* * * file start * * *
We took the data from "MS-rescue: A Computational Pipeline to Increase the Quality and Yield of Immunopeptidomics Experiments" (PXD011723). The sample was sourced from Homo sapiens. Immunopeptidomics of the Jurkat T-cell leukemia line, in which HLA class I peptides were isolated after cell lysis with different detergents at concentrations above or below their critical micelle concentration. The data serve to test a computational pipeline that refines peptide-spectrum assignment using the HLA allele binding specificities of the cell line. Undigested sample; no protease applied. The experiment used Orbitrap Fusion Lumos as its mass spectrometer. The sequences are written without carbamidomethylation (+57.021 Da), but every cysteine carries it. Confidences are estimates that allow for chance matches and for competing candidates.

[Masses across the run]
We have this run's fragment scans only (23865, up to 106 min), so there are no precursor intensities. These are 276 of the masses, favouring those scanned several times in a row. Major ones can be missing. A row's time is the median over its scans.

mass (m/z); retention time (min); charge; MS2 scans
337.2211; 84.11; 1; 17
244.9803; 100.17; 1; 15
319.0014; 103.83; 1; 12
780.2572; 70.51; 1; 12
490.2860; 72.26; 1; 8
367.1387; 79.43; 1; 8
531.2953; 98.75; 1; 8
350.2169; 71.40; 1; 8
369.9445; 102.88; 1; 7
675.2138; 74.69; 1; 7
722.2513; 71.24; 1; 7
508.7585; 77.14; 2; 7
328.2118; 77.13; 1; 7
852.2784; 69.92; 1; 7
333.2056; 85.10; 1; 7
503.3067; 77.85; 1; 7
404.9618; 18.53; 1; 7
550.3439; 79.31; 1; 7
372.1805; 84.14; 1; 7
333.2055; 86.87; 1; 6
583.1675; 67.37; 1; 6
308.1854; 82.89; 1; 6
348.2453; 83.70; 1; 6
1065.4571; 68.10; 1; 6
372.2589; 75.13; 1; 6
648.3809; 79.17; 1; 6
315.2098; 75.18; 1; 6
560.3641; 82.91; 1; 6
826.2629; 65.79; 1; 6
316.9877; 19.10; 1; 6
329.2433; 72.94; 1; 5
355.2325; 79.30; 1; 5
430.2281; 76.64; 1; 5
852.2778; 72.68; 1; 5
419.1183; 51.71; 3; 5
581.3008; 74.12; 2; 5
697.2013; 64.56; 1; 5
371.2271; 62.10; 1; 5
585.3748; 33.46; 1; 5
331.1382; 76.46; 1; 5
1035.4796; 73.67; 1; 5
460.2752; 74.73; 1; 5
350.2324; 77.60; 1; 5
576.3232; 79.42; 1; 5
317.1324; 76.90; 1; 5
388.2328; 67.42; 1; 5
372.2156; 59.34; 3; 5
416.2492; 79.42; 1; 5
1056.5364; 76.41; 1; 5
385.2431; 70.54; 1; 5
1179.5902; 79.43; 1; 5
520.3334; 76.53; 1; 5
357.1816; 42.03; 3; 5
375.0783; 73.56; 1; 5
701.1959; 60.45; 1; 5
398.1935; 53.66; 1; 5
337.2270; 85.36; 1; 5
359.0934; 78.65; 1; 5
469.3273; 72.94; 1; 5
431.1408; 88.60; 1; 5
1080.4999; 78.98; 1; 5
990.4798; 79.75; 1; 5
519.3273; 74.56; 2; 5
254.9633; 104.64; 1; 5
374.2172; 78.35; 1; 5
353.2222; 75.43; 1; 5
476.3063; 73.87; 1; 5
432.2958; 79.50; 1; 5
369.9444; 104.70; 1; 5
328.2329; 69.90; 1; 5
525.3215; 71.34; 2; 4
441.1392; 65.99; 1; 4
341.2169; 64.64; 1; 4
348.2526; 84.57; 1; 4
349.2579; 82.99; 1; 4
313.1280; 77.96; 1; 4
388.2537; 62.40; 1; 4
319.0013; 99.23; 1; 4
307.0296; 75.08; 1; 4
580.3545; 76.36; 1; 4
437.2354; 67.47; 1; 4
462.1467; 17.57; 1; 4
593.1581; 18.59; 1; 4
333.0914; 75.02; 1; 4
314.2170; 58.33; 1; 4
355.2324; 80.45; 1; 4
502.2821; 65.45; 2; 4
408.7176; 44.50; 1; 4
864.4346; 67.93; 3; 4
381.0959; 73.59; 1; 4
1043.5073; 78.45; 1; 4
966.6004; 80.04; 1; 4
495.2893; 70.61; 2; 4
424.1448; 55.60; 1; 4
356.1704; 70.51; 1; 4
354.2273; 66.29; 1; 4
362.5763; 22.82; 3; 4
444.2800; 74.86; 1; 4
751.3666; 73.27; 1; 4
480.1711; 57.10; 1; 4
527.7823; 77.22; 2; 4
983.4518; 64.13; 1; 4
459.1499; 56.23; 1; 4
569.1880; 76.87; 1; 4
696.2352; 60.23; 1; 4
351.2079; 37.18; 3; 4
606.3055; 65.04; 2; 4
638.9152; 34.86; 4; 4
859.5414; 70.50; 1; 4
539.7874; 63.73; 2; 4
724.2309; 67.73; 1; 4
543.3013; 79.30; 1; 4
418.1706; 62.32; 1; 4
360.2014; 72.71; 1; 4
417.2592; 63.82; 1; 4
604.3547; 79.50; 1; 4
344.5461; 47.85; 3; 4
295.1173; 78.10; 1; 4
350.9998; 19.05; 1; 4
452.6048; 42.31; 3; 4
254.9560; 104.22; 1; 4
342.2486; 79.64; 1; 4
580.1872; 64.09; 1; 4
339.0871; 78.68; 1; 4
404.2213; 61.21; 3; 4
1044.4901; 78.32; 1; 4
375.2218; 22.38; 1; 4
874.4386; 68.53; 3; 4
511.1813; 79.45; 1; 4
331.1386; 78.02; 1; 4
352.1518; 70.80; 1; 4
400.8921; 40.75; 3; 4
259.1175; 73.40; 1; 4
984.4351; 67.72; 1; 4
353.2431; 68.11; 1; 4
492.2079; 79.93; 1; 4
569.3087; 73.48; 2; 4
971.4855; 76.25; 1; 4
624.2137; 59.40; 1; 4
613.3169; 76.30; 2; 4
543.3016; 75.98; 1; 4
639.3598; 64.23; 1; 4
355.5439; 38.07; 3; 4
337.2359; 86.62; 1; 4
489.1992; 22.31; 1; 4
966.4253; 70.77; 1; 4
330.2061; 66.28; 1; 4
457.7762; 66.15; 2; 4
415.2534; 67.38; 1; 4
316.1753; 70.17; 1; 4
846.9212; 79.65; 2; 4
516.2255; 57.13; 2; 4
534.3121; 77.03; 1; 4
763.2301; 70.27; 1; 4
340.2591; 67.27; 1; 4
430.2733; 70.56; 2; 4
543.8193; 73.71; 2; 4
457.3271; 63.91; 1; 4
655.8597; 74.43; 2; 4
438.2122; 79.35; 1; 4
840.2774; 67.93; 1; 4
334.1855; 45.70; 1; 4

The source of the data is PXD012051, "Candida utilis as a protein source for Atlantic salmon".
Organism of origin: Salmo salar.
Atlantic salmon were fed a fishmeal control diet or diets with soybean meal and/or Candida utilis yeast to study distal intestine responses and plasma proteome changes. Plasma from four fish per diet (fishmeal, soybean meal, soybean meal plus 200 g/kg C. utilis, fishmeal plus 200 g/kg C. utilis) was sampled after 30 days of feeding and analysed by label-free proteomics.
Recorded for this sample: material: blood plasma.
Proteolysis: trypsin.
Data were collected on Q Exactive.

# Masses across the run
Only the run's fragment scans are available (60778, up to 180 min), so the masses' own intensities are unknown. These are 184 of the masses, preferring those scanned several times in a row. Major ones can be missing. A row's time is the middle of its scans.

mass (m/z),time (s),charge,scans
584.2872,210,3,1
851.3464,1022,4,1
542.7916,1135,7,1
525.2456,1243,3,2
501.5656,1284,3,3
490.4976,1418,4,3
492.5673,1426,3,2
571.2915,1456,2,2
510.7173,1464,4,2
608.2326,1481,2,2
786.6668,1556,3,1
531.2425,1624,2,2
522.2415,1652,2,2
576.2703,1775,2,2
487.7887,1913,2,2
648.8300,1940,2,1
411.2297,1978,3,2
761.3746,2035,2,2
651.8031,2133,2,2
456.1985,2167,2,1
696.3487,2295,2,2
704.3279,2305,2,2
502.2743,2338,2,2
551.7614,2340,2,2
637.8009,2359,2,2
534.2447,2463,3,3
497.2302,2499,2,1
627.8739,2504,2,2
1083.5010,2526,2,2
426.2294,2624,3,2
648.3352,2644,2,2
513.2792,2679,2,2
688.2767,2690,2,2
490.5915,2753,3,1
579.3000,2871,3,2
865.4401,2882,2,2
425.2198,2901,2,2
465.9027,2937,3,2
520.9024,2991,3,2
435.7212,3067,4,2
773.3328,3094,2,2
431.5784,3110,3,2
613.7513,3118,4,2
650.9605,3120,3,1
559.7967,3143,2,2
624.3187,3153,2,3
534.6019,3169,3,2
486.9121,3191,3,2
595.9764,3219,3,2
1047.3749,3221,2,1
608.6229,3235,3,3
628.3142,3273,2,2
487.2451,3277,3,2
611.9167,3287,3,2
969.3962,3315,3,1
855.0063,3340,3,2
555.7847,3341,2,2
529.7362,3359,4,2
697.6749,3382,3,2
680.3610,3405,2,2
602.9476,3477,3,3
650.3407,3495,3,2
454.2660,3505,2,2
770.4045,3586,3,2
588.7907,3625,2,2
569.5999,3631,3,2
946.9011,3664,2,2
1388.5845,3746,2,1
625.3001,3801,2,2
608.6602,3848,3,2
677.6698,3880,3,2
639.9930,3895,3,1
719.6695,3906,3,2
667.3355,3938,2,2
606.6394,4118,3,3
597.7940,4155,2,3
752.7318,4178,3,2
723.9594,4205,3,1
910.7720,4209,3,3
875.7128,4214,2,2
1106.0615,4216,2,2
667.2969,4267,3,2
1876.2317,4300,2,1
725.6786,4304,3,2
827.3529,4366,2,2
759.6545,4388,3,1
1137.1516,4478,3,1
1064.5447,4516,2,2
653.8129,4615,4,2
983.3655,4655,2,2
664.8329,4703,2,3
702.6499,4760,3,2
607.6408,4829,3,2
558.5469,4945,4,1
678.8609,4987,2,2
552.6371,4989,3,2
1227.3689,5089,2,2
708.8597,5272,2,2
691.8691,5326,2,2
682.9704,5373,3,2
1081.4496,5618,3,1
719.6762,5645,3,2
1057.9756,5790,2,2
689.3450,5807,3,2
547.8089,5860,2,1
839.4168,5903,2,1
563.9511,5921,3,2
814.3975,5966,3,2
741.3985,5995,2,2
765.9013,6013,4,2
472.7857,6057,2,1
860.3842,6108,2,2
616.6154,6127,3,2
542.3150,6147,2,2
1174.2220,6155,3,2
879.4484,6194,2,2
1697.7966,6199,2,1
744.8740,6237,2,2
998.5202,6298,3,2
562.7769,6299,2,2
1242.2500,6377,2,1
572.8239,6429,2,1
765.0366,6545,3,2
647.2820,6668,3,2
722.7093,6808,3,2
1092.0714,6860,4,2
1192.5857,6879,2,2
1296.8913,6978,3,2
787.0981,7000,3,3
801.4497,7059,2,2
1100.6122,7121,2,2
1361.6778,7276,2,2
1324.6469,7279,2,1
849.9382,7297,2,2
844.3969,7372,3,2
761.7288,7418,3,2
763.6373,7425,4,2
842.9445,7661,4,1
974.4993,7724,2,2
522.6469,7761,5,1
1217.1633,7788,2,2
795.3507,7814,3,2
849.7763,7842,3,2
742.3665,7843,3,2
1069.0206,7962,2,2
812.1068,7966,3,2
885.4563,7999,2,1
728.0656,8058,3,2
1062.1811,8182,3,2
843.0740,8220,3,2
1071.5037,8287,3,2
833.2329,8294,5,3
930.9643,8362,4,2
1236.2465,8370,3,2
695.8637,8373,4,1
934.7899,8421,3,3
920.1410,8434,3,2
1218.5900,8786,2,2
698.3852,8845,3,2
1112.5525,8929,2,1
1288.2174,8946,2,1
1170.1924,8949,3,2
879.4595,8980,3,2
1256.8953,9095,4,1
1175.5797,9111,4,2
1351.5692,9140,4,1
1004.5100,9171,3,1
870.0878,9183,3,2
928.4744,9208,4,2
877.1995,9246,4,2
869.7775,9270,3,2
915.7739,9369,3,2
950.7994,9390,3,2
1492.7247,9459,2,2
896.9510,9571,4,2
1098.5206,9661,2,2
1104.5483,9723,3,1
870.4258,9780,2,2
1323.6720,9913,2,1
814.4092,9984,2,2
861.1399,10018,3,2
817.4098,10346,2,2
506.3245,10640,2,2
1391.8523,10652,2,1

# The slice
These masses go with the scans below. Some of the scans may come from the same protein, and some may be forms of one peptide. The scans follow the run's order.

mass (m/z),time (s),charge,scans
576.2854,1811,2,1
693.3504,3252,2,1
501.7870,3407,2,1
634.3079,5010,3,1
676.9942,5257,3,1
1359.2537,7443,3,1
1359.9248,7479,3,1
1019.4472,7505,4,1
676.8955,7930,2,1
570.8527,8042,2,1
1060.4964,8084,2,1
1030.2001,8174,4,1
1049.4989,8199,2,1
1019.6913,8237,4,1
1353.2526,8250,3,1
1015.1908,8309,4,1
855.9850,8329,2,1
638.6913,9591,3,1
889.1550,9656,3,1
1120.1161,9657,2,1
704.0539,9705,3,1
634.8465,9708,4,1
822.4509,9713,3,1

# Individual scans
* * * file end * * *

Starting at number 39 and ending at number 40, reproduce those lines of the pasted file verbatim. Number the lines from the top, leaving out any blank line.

419.1183; 51.71; 3; 5
581.3008; 74.12; 2; 5